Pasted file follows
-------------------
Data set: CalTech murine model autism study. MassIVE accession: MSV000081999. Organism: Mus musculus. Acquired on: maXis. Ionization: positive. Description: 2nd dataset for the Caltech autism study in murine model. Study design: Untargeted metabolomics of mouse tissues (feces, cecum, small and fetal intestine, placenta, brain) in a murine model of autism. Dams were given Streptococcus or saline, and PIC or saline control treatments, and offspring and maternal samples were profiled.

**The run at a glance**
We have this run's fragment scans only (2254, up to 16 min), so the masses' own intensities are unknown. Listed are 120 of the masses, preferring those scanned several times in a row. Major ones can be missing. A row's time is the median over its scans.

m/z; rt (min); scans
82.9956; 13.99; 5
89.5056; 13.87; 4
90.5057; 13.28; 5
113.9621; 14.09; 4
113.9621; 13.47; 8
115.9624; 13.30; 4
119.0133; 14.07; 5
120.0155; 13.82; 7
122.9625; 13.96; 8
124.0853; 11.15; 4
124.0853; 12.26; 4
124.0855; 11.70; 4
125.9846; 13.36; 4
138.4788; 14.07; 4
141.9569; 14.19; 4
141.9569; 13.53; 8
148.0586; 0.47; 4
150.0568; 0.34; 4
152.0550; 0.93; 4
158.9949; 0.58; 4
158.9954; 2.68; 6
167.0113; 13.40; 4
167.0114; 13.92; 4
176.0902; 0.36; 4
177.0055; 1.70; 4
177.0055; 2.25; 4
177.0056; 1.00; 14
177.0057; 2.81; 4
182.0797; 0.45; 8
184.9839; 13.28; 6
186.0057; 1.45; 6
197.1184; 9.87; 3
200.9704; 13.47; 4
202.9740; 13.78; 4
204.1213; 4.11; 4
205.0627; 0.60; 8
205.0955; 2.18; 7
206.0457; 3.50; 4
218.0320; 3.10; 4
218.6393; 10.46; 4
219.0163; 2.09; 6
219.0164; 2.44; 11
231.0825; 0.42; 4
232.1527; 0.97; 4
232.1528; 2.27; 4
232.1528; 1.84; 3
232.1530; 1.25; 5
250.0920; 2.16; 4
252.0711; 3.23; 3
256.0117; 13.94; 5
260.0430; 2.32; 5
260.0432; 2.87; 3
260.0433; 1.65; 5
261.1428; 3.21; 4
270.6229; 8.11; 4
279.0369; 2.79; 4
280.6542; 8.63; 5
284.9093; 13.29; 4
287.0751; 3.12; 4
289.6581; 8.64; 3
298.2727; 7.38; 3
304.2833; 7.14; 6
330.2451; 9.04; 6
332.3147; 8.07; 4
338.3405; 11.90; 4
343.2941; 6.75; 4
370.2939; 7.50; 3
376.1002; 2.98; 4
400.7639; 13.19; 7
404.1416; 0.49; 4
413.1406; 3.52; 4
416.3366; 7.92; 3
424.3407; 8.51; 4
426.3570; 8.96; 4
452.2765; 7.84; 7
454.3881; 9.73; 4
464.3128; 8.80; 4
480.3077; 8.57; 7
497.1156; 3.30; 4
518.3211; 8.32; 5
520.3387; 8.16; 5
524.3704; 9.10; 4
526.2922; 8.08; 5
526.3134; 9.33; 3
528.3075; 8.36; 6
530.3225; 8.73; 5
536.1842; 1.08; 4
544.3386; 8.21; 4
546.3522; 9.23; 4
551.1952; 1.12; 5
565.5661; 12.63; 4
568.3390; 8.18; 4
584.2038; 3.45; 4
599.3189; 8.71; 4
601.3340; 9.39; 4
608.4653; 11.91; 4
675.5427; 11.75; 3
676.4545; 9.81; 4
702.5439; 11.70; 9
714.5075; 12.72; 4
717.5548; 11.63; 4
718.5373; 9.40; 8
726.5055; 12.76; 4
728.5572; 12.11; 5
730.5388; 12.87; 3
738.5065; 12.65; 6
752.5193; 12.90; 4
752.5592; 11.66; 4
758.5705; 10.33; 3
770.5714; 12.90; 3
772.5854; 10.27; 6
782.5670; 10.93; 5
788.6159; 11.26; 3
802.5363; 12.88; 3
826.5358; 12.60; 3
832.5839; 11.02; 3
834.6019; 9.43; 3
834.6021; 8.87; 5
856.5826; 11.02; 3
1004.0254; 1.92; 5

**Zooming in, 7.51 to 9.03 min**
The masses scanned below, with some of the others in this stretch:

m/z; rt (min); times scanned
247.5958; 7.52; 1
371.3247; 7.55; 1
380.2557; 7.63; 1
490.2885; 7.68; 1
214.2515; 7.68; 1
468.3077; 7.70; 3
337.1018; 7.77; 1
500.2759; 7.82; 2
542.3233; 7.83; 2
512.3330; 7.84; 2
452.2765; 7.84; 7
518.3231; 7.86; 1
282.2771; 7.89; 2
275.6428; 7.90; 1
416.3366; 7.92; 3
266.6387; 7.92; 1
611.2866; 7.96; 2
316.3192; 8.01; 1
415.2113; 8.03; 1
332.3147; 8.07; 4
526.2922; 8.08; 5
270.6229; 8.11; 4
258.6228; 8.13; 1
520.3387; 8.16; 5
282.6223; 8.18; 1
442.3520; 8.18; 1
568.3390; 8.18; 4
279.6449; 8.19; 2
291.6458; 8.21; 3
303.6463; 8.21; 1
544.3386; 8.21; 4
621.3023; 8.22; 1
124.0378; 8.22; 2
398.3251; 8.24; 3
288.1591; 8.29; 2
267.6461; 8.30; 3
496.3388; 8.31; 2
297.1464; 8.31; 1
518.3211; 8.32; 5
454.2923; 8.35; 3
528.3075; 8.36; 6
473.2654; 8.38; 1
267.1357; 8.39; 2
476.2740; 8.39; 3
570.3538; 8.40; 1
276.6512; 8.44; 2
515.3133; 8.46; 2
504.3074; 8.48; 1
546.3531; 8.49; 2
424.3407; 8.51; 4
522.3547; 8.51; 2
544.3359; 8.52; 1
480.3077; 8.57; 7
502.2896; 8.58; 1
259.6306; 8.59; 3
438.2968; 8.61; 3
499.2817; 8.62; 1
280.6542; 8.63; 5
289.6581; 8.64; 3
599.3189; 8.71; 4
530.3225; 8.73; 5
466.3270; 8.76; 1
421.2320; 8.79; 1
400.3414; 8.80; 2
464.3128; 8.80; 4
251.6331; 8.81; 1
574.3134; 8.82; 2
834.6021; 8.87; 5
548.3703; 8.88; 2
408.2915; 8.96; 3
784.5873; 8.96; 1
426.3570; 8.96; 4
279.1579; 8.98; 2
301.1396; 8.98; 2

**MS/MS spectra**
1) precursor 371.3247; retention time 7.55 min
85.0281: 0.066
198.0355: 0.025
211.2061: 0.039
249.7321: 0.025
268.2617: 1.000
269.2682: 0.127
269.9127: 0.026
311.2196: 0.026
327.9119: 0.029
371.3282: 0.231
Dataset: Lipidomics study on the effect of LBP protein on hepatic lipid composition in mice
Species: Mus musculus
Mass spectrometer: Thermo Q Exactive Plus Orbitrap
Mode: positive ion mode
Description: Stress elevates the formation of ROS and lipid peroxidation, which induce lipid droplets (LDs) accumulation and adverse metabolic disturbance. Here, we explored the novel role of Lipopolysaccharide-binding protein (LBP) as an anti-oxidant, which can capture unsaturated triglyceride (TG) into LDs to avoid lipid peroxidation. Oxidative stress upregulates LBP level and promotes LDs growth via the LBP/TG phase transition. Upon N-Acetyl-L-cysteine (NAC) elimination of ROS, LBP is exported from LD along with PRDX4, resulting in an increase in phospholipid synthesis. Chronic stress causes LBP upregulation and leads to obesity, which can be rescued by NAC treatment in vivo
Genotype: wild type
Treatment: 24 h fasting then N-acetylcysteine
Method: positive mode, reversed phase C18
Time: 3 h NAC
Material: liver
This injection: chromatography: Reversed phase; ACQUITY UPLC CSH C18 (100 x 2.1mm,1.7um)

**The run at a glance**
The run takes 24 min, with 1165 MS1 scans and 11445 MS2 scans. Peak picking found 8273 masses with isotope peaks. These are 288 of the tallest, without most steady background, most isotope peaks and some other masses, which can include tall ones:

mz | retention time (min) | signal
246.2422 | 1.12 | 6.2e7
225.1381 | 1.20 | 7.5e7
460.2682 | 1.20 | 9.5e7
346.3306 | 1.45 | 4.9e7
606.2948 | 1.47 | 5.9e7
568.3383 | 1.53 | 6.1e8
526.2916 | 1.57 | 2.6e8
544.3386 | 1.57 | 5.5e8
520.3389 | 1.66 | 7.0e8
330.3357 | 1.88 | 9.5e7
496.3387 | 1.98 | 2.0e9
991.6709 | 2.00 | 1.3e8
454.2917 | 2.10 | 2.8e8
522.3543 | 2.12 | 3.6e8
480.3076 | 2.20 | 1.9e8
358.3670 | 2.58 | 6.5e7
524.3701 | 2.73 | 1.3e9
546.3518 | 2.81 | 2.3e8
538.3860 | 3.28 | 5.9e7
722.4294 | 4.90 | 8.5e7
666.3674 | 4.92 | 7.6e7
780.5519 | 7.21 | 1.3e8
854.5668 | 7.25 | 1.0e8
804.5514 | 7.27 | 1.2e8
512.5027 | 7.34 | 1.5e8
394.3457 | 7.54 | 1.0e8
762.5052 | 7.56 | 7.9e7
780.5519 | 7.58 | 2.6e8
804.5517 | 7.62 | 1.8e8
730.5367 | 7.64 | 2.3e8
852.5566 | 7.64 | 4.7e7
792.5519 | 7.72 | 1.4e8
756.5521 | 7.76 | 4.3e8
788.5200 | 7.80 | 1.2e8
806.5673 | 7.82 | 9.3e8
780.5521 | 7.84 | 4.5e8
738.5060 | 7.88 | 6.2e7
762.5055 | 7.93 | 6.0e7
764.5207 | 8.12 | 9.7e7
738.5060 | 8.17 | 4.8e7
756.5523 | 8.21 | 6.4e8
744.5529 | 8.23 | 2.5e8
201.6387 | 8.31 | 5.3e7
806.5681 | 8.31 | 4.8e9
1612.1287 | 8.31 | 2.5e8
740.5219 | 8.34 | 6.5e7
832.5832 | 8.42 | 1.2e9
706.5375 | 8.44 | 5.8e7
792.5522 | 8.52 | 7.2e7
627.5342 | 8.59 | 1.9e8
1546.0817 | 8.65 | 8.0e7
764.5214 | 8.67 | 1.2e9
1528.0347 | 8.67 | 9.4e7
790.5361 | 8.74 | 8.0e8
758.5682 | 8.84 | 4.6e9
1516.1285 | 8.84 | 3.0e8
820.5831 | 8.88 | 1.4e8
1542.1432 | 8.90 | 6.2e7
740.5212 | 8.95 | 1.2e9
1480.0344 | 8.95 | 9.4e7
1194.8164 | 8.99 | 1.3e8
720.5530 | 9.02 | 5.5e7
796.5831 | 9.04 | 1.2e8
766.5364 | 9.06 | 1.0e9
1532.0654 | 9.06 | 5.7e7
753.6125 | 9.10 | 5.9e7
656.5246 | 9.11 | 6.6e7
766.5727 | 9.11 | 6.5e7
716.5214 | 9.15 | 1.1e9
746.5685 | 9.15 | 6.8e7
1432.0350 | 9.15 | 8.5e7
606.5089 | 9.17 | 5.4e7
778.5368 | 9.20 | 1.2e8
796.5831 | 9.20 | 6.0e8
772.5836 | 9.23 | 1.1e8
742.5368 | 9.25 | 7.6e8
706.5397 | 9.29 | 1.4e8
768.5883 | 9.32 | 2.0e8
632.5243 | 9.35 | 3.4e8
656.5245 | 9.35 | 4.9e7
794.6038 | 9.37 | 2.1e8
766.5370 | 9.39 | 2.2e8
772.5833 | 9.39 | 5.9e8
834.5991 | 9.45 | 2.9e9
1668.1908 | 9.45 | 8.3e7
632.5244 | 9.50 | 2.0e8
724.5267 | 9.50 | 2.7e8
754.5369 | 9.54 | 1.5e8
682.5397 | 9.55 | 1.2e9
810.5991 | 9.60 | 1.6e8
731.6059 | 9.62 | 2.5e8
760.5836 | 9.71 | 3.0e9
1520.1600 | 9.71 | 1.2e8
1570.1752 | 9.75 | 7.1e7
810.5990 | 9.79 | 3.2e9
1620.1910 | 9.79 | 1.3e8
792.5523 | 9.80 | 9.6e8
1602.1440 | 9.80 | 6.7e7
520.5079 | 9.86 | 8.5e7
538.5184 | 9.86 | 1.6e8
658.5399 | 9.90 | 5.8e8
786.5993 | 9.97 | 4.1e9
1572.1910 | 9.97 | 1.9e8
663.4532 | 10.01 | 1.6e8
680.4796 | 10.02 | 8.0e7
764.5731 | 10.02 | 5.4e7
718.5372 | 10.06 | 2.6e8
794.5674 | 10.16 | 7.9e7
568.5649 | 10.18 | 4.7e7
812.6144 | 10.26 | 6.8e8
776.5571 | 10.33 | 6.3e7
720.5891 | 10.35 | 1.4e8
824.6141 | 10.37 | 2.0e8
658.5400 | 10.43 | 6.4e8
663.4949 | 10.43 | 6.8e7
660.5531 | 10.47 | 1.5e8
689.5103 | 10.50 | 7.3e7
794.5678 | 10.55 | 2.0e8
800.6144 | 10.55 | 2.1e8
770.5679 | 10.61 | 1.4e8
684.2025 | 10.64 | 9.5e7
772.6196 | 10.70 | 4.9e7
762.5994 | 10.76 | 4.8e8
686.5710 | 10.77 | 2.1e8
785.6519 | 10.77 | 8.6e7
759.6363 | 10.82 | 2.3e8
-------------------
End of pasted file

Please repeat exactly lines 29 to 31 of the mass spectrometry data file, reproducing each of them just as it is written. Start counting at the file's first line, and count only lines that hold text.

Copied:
177.0055; 1.70; 4
177.0055; 2.25; 4
177.0056; 1.00; 14